Vintage Treasures: Dreamships by Melissa Scott

Vintage Treasures: Dreamships by Melissa Scott

Dreamships (Tor paperback reprint, July 1993). Cover by Tony Roberts

Melissa Scott burst onto the scene with The Game Beyond in 1984 (a nominee for the Compton Crook Award for Best First Novel), and followed that quickly with the first two novels in the Silence Leigh trilogy (Five-Twelfths of Heaven and Silence in Solitude, featuring the first polyamorous triad I can remember encountering in SF) and A Choice of Destinies. In 1986 she capped off that impressive run by winning the John W. Campbell Award for Best New Writer (now known as The Astounding Award, so it’s no longer associated with a racist loon.)

But Scott didn’t really grab my attention until her 1992 novel Dreamships, her hardcover debut and a thoughtful examination of FTL and A.I. in a far-future setting. She followed it with a single sequel Dreaming Metal five years later; that one made the long list for the Locus Award for Best Novel. Dreamships is set in a universe in which the FTL drive that rockets travelers across impossible distances relies on a dreamspace navigated using a virtual reality landscape created by the pilot. Scientists in this future are on the brink of achieving true artificial intelligence, and these two advances drive the plot.

The Silence Leigh trilogy: Five-Twelfths of Heaven, Silence in Solitude, and The Empress of Earth (Baen, 1985-1987). Cover
art by Kevin Johnson, Neal McPheeters, and Alan Gutierrez
. Collected in single volume edition The Roads of Heaven by the SFBC.

Kirkus Reviews has a fine synopsis.

Reverdy Jian, a freelance “dreamspace” pilot based on Persephone (an arid world so hot the population lives underground), and her partners Imre Vaughn and “Red” take on a job flying a custom-made ship for the secretive Meredalia Mitexi. They’re to search for Mitexi’s lost brother Venya — an almost legendary designer of the near-sentient computer “constructs” that help human pilots navigate dreamspace — who vanished soon after his claim to have created a true artificial intelligence was suppressed by his corporate employer, Kagami Ltd. Aboard Mitexi’s ship, Reverdy works with Manfred, Venya’s custom construct, and she grows ever more convinced that Manfred might be sentient. When Reverdy learns that Mitexi plans to turn Manfred over to Kagami on their return, she decides she must protect the construct, though she risks her career and maybe her life… a solid, thoughtful novel from a promising writer.

Melissa Scott is remembered today as a pioneer who regularly showcased LGBT protagonists in mainstream SF over 30 years ago. She is still writing today; her most recent novels are Water Horse (2021) and The Fire in Fortitude (2022).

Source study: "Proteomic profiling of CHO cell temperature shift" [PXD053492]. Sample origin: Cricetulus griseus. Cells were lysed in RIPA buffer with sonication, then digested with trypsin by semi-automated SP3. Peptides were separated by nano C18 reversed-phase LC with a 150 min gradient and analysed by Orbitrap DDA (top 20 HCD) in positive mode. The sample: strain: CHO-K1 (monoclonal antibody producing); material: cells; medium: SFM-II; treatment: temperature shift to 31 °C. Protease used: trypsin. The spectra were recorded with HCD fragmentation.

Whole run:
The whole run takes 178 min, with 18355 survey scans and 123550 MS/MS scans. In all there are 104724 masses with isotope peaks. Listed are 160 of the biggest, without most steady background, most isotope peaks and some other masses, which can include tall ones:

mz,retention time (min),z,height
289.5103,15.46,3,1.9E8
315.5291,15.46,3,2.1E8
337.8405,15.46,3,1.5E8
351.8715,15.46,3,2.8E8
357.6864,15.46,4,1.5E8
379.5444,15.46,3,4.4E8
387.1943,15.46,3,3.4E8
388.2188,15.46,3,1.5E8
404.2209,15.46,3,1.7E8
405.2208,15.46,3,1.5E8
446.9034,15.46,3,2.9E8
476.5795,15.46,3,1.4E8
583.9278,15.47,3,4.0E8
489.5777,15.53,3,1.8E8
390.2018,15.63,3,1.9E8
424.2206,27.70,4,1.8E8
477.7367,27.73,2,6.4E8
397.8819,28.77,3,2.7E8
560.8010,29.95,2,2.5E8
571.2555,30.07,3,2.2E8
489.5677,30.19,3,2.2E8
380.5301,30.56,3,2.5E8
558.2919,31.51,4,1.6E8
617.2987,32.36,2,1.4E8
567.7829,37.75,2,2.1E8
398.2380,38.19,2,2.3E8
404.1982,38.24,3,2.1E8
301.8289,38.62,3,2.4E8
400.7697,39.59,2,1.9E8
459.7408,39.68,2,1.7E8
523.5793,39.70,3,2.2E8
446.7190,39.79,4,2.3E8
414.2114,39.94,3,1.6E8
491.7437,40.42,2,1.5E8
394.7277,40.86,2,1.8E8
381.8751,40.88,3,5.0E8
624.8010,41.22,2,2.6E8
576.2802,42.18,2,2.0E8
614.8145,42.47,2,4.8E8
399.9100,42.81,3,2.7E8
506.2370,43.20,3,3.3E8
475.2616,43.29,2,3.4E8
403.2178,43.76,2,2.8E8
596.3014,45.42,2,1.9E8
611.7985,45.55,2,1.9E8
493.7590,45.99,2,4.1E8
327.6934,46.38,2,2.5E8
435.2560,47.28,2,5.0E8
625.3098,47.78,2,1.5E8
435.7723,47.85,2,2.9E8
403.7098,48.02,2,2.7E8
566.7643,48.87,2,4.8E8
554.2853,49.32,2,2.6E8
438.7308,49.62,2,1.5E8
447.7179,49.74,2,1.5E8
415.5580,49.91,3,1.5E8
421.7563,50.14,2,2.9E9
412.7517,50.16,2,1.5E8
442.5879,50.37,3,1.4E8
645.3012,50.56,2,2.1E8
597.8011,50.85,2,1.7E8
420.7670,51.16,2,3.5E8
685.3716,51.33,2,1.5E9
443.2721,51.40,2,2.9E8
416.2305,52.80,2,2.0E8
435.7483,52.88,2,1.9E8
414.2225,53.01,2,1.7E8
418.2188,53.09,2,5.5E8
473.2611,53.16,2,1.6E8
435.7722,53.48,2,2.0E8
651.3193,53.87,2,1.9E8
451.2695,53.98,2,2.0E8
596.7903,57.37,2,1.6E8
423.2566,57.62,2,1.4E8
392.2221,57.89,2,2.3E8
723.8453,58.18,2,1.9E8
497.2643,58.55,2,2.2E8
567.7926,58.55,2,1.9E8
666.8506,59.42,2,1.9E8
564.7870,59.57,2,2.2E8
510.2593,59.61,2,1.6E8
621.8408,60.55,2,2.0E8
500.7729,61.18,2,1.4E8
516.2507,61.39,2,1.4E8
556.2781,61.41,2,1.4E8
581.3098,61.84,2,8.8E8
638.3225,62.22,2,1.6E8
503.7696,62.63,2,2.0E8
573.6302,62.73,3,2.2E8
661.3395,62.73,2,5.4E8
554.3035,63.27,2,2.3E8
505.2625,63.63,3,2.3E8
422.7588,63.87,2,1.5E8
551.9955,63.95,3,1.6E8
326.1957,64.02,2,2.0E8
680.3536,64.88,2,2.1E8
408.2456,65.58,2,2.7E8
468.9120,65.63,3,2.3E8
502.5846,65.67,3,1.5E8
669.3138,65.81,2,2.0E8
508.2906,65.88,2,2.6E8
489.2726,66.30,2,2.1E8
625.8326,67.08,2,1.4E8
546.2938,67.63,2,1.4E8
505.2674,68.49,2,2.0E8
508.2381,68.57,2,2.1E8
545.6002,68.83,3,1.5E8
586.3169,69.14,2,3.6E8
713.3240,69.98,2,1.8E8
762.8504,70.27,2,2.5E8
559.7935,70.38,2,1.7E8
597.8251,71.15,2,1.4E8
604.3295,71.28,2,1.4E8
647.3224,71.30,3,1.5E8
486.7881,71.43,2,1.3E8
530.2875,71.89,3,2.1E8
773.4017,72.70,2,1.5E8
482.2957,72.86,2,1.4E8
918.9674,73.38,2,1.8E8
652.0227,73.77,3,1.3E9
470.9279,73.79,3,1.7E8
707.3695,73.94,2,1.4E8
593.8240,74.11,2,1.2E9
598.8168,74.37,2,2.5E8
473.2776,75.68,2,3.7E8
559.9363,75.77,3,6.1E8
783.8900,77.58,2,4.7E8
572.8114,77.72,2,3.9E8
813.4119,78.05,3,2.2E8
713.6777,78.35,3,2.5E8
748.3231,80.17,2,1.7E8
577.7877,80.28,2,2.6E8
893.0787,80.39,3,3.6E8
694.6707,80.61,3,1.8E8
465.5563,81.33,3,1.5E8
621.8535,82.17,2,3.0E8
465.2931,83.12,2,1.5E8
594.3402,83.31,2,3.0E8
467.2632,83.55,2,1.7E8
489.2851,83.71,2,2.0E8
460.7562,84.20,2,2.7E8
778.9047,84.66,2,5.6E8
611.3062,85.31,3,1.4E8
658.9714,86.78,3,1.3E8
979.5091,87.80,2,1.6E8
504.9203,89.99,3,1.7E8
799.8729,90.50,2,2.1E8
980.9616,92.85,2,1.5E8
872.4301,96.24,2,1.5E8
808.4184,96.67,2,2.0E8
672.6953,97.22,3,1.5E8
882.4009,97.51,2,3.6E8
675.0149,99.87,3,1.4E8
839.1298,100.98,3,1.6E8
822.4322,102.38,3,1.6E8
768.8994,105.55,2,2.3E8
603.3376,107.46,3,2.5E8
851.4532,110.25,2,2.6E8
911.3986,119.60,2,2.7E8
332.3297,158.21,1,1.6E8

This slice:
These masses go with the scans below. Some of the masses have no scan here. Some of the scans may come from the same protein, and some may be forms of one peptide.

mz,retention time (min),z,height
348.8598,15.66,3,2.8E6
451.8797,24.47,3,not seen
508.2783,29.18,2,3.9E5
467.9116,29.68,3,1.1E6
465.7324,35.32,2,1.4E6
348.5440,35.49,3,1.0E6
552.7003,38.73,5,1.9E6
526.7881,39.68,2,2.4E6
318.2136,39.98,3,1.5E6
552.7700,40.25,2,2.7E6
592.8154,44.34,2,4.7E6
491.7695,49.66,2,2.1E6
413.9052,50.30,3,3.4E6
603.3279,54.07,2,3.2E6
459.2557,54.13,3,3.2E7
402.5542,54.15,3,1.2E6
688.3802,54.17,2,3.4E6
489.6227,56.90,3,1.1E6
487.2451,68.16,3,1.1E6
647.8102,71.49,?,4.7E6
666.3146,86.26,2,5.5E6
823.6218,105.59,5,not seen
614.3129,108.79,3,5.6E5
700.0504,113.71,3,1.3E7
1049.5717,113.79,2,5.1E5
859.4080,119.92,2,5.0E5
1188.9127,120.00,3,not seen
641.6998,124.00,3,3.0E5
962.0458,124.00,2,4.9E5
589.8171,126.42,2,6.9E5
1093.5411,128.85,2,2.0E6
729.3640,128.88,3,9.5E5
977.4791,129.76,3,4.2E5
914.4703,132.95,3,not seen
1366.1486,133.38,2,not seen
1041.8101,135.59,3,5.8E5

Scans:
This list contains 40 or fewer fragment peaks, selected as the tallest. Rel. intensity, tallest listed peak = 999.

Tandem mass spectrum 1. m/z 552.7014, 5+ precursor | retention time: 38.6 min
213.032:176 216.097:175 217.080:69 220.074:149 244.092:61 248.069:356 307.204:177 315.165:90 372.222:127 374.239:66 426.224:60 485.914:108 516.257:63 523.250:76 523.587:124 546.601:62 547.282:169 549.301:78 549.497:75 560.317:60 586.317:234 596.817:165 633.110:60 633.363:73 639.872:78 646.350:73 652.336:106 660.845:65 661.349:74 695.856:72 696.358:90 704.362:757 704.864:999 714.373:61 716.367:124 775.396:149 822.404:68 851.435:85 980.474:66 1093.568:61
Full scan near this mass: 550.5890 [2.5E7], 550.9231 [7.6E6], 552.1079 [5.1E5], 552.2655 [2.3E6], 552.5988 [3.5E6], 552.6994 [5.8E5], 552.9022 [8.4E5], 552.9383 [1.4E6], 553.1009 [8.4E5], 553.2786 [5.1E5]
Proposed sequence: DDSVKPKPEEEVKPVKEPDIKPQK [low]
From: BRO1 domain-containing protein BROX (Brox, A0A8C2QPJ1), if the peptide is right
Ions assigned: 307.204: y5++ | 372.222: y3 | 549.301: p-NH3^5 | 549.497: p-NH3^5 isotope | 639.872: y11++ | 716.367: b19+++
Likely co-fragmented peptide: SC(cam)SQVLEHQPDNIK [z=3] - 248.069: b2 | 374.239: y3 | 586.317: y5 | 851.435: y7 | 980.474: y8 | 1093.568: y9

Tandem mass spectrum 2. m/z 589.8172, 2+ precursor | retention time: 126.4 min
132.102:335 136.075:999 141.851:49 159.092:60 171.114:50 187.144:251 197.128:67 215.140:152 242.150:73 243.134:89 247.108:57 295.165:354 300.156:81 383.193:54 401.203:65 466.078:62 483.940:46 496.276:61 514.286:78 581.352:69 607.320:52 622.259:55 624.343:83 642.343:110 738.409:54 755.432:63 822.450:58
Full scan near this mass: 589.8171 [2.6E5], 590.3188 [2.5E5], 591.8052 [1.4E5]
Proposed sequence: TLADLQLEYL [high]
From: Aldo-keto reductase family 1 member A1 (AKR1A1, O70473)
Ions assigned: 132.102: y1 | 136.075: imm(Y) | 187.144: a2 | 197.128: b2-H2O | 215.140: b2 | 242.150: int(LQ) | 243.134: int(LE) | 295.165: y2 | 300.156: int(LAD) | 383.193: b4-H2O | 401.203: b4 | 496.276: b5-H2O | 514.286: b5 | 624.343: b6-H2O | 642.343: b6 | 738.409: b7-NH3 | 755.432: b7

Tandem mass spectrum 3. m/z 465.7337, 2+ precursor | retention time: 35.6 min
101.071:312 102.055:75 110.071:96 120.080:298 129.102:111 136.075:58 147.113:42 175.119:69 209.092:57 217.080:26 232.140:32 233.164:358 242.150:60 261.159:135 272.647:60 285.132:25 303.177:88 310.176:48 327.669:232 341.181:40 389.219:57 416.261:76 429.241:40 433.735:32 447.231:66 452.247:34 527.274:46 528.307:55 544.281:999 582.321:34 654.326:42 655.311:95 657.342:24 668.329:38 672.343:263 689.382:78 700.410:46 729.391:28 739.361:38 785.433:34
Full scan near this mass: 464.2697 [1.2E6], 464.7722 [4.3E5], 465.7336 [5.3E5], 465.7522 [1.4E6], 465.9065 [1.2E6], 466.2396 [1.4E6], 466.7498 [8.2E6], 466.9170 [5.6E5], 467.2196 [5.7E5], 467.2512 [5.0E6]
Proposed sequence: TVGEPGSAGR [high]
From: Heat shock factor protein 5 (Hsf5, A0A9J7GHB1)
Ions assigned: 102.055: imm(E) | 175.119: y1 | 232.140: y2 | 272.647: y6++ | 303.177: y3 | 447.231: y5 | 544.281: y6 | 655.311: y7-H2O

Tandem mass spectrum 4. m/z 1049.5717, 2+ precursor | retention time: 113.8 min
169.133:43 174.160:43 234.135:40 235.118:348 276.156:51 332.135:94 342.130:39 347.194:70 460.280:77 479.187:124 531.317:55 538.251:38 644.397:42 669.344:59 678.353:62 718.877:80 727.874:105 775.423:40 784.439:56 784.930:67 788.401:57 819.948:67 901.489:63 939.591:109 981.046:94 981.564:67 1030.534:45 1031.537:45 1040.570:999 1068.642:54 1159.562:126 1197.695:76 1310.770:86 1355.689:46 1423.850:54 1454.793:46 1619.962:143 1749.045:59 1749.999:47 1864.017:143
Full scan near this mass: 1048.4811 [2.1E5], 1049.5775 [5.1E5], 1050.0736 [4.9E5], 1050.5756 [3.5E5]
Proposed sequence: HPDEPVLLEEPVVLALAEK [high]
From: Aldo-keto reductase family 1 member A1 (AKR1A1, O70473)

Dreaming Metal (Tor trade reprint, September 1998). Cover by Nicholas Jainschigg

Melissa Scott has had a series of blogs over the years (including one at LiveJournal), but all the recent links I’ve found are dead. As far as I know she no longer as a website. If anyone knows otherwise, kindly drop a note in the Comments.

Dreamships was published in hardcover by Tor Books in May 1992, and reprinted in paperback in July 1993. The paperback edition is 346 pages, priced at $4.99. The cover is by Tony Roberts.

See all our recent Vintage Treasures here.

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John, this is a great choice for a Vintage Treasures post. I loved this book when I read it 20+ years ago, and it motivated me to track down several of Scott’s other works — which I also enjoyed. The “Silence Leigh” trilogy (which I’ve always known as “The Roads of Heaven” since I found it first in the SFBC omnibus) was extremely good.

Scott has received some recognition, as you note, but not enough in my view — I think she’s an underappreciated author for how skilled she is.


Actually I think Dreamships was my favorite — I remember being especially taken with the worldbuilding of the underground city, and I found the AI plot a real page-turner. But all of her stuff I read was very good. Besides the aforementioned I also read ‘A Choice of Destinies’ and ‘Burning Bright’ and remember definitely enjoying both, though I can’t recall a lot about them now. Re-reads are perhaps in order here.

Sarah Avery

I shared an autographing table with her at Balticon last May, and she had a small but steady stream of admirers bringing their beloved copies of her books. I hadn’t read her before. She certainly made my TBR list after I got a glimpse of her readers’ ardent admiration, and of her grace when she interacted with them.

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